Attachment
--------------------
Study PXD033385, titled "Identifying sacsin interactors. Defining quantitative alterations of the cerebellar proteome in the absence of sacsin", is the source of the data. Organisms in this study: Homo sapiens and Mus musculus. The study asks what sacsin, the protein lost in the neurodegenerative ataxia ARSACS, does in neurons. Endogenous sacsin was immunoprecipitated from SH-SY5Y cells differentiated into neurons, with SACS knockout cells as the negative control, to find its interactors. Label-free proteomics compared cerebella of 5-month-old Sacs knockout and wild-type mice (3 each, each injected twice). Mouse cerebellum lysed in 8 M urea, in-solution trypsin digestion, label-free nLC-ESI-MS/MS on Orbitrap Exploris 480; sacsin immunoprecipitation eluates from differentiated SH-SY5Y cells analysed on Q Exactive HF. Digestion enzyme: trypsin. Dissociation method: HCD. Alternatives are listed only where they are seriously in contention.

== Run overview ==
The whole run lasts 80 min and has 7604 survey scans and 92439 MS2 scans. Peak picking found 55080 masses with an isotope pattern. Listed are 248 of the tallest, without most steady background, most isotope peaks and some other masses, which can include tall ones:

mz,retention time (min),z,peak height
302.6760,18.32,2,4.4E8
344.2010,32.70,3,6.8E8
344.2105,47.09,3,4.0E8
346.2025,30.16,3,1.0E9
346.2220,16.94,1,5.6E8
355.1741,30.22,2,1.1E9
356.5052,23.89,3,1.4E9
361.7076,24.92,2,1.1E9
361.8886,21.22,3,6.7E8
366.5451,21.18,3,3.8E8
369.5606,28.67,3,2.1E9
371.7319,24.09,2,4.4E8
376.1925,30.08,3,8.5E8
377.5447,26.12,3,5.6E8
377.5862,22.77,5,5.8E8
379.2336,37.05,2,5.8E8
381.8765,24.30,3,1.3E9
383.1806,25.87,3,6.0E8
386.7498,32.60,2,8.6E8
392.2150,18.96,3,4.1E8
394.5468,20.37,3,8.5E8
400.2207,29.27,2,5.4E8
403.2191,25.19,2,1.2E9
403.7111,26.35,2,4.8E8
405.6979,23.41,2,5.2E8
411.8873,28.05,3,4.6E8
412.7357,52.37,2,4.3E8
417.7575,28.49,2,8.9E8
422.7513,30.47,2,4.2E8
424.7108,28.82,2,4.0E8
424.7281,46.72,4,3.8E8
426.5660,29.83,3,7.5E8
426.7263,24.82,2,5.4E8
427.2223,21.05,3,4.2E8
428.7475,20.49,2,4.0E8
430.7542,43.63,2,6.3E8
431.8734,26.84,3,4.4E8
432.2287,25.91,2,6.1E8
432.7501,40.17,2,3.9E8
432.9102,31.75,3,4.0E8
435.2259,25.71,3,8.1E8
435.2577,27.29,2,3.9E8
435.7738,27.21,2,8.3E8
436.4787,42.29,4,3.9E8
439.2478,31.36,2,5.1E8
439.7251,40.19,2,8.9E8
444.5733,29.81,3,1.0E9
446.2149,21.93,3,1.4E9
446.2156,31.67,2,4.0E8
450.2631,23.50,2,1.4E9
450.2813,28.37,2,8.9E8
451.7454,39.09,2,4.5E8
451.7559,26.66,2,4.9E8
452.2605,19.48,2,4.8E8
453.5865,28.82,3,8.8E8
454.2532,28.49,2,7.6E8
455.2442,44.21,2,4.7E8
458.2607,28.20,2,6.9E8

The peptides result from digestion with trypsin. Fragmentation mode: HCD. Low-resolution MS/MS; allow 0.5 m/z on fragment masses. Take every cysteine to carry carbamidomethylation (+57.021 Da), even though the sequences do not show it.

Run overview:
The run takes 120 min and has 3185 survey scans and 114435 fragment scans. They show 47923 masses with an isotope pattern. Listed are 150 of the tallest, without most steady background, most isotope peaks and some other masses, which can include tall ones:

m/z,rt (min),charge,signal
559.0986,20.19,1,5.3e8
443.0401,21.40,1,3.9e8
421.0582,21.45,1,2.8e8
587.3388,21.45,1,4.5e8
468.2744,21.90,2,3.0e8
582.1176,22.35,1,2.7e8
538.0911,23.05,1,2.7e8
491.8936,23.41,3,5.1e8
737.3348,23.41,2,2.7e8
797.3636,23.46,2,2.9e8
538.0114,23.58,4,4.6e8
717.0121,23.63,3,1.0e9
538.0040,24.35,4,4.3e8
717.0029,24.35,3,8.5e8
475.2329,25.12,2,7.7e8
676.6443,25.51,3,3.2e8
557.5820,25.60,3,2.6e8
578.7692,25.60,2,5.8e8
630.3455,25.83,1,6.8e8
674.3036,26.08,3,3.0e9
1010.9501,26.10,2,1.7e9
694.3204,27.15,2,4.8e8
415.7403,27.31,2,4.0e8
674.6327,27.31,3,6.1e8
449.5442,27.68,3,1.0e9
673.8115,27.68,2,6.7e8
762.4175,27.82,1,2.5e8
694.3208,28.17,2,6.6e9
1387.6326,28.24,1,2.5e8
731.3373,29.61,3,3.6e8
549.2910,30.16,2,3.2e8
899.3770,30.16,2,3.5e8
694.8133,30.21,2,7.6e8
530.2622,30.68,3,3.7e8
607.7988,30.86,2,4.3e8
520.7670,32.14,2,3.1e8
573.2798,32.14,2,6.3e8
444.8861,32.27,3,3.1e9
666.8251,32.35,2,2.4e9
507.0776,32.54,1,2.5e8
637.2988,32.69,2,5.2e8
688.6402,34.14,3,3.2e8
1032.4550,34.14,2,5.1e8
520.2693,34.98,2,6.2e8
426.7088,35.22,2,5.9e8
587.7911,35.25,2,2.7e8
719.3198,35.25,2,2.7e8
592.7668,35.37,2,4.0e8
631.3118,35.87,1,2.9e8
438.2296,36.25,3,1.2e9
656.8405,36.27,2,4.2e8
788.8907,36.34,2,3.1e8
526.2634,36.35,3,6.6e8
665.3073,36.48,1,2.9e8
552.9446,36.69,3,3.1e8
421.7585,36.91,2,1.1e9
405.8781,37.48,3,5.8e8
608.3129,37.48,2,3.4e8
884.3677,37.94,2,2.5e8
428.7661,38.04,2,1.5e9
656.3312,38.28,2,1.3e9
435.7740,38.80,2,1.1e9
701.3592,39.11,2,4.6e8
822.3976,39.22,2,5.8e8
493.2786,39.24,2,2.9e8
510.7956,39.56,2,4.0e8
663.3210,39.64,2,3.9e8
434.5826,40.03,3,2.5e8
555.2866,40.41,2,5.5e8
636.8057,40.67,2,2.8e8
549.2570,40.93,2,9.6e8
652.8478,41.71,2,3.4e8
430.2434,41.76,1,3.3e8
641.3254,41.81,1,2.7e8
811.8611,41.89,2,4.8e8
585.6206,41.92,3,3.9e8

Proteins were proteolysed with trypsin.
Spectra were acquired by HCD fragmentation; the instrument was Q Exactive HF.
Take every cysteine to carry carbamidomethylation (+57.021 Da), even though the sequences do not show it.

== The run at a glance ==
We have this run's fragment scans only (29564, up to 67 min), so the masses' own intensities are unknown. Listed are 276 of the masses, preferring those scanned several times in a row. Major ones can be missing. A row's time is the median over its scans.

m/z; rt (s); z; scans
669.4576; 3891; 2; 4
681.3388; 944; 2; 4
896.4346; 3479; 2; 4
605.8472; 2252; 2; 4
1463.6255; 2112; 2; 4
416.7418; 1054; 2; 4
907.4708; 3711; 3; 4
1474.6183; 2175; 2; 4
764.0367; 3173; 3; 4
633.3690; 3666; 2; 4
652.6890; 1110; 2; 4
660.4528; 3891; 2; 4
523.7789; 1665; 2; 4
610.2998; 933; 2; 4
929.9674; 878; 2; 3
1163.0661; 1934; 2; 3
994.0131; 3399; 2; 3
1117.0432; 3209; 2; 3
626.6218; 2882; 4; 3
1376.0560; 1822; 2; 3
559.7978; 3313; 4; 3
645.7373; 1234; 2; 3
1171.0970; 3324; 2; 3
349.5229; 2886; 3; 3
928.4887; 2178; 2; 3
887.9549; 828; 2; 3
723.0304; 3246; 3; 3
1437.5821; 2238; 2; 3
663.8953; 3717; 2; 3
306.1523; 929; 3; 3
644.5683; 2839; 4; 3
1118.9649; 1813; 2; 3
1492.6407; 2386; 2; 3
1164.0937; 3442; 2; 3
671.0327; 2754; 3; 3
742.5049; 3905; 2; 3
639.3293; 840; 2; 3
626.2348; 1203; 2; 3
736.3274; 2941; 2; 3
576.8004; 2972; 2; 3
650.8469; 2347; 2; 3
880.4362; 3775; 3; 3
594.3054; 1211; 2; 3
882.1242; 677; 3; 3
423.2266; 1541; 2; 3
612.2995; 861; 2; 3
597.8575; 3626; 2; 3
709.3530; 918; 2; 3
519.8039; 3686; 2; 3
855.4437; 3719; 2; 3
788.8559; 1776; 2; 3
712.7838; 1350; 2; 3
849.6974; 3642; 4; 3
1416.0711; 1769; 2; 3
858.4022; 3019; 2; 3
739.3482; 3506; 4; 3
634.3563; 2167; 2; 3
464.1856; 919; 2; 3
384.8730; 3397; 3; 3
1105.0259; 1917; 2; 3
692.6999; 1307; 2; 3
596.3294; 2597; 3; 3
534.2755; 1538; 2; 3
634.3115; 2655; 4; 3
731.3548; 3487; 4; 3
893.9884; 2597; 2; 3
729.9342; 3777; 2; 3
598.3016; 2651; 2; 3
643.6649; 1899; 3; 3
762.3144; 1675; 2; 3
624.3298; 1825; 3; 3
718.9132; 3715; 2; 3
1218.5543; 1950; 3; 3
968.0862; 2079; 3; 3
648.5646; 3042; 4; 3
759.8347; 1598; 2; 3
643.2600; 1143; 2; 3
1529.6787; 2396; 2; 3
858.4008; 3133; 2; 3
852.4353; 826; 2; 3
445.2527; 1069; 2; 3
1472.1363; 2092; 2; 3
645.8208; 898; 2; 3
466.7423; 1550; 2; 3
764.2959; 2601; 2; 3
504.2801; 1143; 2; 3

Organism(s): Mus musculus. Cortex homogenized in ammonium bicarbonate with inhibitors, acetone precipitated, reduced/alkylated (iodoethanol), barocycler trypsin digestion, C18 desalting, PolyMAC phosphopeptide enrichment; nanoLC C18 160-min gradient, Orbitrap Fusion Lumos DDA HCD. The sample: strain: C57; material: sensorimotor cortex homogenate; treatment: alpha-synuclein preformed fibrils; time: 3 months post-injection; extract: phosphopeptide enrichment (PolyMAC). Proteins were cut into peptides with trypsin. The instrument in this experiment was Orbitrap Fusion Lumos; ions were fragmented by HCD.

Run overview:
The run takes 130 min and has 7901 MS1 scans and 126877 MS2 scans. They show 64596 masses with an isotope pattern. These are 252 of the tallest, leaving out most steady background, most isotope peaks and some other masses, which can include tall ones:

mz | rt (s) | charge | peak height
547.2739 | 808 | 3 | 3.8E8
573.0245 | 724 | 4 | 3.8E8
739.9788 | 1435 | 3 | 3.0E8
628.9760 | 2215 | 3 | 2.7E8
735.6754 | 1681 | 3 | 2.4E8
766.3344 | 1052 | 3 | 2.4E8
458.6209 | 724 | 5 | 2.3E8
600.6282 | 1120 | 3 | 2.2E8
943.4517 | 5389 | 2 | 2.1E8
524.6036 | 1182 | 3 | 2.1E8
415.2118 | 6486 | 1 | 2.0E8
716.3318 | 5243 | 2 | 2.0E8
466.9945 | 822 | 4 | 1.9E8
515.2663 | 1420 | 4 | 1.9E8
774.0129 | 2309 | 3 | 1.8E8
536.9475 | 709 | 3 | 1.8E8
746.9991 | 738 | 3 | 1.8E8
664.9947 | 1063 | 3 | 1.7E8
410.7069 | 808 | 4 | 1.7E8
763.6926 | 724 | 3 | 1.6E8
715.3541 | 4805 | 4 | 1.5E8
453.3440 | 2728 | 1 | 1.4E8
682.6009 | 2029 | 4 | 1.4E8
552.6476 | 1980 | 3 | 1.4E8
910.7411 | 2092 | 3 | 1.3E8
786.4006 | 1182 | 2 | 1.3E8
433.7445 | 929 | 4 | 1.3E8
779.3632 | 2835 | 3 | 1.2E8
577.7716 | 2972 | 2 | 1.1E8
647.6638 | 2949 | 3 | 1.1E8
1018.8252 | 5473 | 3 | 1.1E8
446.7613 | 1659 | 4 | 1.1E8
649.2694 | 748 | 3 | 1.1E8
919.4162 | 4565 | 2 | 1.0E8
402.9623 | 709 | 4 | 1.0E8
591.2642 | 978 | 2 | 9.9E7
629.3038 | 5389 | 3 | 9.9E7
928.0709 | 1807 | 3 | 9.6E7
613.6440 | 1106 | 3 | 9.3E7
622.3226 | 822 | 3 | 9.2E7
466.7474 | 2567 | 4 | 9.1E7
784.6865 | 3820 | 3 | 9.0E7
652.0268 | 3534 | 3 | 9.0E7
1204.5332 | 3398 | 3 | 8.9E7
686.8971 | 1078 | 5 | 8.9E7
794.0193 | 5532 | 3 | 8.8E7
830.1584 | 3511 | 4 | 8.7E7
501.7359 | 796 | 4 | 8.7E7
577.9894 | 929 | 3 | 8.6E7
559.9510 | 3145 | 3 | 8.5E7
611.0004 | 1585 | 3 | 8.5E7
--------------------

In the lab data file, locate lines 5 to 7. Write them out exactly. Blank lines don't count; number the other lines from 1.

302.6760,18.32,2,4.4E8
344.2010,32.70,3,6.8E8
344.2105,47.09,3,4.0E8